ProvidenceAn Adamesque-Federal style house, built in the early 1800s.
25Edward King HouseEdward King House, Newport, RI.jpgDecember 30, 1970Newport
41°28′49″N 71°18′41″W / 41.4802°N 71.3114°W / 41.4802; -71.3114 (King, Edward, House)
NewportThis Richard Upjohn-designed Italian villa house was built for a local merchant and was the largest in the city at time of its 1847 completion.
26KingscoteKingscote, Newport, RI.jpgJune 19, 1996Newport
41°28′30″N 71°18′27″W / 41.4750°N 71.3075°W / 41.4750; -71.3075 (Kingscote)
Newport1839 Gothic Revival house by Richard Upjohn was the first summer residence in Newport.
27Governor Henry Lippitt HouseHenry Lippitt House, Providence, RI.jpgMay 11, 1976Providence
41°49′41″N 71°23′50″W / 41.8280°N 71.3973°W / 41.8280; -71.3973 (Lippitt, Gov. Henry, House)
ProvidenceThis well-preserved 1865 Italianate villa-style house was built for Governor Henry Lippitt. It is now a house museum, with original interior furnishings by architect Henry Childs.
28Marble HouseMarble House, Newport, Rhode Island edit1.jpgFebruary 17, 1976Newport
41°27′43″N 71°18′20″W / 41.4620°N 71.3056°W / 41.4620; -71.3056 (Marble House)
NewportDesigned by Richard Morris Hunt for William Kissam Vanderbilt, this was one of the earliest Beaux Arts houses in the U.S.; it helped begin the trend of building mansions in Newport.
29Newport CasinoNewport Casino.jpgFebruary 27, 1987Newport
41°28′56″N 71°18′30″W / 41.4823°N 71.3084°W / 41.4823; -71.3084 (Newport Casino)
NewportEarly McKim, Mead and White Shingle-style building; also one of the first social clubs to include recreational facilities. Home to International Tennis Hall of Fame.
30Newport Historic DistrictSpring and Mary streets, Newport, RI edit.jpgNovember 24, 1968Newport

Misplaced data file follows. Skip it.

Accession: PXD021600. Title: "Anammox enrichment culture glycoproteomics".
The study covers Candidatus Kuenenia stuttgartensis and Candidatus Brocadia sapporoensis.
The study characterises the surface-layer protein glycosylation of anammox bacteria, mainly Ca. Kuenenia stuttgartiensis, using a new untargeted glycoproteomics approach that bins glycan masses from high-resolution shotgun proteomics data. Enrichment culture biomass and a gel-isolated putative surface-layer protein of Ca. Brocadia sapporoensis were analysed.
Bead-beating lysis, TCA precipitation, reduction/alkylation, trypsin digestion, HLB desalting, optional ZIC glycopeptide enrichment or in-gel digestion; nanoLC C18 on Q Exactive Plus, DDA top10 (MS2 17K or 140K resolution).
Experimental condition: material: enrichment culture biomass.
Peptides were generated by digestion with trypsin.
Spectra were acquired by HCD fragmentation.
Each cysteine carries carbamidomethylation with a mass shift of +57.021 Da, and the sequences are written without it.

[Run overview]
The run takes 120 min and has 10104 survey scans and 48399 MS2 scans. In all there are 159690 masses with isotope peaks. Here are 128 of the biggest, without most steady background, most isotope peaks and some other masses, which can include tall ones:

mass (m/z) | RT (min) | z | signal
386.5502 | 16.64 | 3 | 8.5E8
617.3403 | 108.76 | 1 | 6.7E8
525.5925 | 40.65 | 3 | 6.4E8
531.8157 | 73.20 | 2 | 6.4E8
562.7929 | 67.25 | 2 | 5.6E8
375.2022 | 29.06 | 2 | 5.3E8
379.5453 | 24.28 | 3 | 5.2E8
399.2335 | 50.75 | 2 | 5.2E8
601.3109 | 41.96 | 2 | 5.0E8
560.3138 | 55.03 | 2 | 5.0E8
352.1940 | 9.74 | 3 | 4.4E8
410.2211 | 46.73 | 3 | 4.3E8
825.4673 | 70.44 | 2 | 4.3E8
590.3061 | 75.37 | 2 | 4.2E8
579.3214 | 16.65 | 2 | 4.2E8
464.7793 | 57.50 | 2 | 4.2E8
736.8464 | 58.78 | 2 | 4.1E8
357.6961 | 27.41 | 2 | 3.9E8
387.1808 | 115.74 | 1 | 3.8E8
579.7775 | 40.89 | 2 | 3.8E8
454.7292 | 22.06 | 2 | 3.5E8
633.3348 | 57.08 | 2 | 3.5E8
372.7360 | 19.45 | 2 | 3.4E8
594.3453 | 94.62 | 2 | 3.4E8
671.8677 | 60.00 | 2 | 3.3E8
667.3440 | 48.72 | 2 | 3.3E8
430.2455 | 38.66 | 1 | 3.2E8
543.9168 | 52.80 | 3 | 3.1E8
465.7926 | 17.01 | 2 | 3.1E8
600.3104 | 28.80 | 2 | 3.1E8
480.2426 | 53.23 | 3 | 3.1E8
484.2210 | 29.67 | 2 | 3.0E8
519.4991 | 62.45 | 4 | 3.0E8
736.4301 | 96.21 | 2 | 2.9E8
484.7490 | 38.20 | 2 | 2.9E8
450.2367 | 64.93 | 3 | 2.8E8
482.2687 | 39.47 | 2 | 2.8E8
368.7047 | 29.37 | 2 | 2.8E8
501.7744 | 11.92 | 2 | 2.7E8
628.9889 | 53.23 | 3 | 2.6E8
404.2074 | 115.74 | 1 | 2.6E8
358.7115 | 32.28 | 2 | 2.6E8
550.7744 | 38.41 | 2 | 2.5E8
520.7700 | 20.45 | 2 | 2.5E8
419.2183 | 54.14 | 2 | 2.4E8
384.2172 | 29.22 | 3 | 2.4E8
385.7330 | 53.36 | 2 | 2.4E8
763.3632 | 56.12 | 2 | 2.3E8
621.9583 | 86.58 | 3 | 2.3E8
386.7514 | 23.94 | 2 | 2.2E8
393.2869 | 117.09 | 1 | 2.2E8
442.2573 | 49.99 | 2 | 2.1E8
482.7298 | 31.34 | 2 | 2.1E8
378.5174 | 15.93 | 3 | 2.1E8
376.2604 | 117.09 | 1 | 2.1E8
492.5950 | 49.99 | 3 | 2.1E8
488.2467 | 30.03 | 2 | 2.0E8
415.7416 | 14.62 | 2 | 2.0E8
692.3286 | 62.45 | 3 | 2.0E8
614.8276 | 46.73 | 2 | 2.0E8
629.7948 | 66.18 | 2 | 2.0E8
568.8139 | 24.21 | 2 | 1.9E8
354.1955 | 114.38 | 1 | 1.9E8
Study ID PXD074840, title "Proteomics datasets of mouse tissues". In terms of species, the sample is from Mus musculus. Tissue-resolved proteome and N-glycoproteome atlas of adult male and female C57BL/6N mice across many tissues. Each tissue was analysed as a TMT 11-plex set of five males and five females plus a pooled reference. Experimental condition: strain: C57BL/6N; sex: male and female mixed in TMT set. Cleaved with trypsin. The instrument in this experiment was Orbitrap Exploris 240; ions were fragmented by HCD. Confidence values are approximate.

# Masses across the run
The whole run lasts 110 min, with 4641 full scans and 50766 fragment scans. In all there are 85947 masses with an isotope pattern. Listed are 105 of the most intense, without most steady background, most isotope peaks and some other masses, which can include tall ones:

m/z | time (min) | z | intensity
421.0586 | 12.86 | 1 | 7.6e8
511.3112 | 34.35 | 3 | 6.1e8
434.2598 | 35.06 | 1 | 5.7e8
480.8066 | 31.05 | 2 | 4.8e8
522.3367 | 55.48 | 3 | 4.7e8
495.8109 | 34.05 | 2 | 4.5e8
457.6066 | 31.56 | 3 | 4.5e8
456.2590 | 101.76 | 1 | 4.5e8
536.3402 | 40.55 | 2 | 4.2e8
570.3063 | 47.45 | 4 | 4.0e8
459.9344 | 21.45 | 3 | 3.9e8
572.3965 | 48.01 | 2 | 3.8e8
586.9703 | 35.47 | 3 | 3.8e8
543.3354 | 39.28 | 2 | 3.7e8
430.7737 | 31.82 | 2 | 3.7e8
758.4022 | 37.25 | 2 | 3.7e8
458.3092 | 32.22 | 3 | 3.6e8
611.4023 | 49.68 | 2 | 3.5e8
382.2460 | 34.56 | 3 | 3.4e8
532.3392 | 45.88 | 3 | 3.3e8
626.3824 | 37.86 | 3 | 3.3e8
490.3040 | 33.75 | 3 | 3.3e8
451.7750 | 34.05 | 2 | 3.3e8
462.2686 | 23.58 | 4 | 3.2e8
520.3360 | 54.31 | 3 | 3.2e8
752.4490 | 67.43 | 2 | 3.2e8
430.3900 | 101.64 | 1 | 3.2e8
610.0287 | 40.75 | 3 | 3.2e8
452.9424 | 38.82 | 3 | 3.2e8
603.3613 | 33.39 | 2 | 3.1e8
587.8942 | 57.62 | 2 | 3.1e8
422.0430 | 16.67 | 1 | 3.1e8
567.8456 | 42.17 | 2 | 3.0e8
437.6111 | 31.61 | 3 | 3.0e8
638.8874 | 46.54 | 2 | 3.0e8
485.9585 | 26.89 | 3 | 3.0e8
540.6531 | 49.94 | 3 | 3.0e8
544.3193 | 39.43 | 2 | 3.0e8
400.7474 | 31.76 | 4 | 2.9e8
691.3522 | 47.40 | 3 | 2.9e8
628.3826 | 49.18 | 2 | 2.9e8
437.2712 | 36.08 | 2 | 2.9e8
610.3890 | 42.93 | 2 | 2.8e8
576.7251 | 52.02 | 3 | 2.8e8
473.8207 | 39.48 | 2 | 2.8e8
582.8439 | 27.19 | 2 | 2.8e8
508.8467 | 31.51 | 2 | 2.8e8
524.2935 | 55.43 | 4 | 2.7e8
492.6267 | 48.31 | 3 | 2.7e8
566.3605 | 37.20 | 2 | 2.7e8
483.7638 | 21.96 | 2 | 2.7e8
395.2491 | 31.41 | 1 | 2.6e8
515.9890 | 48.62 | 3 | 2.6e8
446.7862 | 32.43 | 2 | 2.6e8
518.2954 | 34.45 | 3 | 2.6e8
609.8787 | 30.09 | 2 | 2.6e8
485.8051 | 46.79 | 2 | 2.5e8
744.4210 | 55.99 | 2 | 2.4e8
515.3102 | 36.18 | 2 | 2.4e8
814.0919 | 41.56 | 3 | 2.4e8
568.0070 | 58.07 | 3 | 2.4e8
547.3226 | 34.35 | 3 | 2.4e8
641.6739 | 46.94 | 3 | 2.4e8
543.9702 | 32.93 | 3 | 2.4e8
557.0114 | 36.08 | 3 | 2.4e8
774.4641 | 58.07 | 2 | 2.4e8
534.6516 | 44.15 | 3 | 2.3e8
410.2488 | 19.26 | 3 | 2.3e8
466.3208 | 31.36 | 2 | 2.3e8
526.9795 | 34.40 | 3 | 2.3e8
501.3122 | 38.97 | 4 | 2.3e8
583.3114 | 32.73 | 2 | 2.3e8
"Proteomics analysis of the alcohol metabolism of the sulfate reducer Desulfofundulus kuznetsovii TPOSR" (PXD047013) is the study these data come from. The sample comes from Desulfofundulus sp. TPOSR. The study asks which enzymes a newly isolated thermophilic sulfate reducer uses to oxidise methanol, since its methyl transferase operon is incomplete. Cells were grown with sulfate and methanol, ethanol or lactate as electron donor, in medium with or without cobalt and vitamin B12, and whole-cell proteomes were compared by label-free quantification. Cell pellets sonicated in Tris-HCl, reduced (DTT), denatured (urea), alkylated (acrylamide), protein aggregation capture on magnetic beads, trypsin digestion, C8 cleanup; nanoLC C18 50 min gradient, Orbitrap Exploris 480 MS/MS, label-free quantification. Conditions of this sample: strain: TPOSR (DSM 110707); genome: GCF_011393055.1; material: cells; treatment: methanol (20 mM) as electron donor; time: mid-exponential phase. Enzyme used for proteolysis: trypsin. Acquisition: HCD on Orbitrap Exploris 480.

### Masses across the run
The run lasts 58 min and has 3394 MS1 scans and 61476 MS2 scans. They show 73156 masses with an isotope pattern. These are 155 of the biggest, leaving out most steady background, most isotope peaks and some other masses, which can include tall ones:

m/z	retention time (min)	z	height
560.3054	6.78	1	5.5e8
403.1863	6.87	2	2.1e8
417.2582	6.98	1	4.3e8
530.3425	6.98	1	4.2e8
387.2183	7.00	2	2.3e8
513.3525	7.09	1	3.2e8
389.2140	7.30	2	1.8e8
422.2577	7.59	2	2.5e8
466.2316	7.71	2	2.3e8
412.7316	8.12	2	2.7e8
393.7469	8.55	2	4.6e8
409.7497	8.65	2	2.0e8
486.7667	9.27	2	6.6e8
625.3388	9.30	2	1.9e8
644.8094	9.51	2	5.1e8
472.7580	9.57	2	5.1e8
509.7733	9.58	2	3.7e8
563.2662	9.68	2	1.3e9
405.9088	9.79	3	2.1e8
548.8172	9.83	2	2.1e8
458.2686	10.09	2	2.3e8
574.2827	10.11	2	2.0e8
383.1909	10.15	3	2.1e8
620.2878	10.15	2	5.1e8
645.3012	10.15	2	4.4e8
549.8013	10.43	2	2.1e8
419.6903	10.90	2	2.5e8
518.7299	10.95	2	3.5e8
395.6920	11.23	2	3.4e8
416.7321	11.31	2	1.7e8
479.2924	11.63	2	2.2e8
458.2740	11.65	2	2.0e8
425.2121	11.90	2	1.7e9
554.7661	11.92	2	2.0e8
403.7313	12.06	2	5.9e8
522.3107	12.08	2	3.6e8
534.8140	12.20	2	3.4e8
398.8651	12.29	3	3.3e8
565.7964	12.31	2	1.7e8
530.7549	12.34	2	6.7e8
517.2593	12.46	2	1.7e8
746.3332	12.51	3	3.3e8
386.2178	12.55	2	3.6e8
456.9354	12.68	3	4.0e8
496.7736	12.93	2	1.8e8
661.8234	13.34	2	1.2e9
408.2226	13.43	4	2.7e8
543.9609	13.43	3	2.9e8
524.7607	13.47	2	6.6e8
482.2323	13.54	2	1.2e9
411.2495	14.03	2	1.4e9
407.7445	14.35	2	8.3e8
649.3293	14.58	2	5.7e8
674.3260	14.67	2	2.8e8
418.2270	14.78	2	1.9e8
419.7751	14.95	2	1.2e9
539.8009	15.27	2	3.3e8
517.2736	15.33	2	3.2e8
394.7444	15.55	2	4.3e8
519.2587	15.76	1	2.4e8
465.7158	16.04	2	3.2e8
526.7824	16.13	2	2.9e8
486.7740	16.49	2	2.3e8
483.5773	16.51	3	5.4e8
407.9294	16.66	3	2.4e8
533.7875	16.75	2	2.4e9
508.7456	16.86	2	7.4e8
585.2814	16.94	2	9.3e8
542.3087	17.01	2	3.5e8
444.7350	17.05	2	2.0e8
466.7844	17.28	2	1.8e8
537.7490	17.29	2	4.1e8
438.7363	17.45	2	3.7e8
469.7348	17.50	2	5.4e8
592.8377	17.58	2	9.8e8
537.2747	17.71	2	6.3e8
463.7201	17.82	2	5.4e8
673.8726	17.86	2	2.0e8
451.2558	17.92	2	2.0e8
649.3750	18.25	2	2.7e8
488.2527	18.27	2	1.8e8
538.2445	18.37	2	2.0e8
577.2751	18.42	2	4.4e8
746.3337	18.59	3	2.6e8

41°29′24″N 71°18′49″W / 41.49°N 71.3136°W / 41.49; -71.3136 (Newport Historic District)
NewportA well-preserved collection of colonial-era buildings in central Newport.
31Nightingale-Brown HouseNightingale-Brown House.jpgJune 29, 1989Providence
41°49′20″N 71°24′12″W / 41.8221°N 71.4033°W / 41.8221; -71.4033 (Nightingale-Brown House)
ProvidenceOne of the most accomplished great Georgian houses in the country; later contributions by Richard Upjohn and grounds by Frederick Law Olmsted
32Ocean Drive Historic DistrictMisty winter morning at Goose Neck Cove, Newport, RI.jpgMay 11, 1976Newport
41°27′18″N 71°19′57″W / 41.455°N 71.3325°W / 41.455; -71.3325 (Ocean Drive Historic District)
NewportLong road along southern shore of Newport dotted with later, smaller summer homes and seaside views.
33Old Slater MillSlaterMill.JPGNovember 13, 1966Pawtucket
41°52′32″N 71°22′57″W / 41.8755°N 71.3824°W / 41.8755; -71.3824 (Old Slater Mill)
ProvidenceThe first commercially viable textile mill in the United States.
34Old State HouseOld Rhode Island State House edit1.jpgOctober 9, 1960Newport
41°29′27″N 71°18′48″W / 41.4908°N 71.3133°W / 41.4908; -71.3133 (Old State House)
NewportA well-preserved Georgian public building from colonial era, it served as the meeting place of colonial, and later state, legislatures until the 20th century.
35Original U.S. Naval War CollegeUnited States Naval War College museum.jpgJanuary 29, 1964Newport
41°30′17″N 71°19′44″W / 41.5047°N 71.3288°W / 41.5047; -71.3288 (Original U.S. Naval War College)
NewportBuilt in the 1820s as Newport's poorhouse and later donated to the Navy, Captain Alfred Thayer Mahan first gave the lectures here that later became The Influence of Sea Power upon History, an important work on naval warfare.
36Redwood LibraryRedwood Library.JPGOctober 9, 1960Newport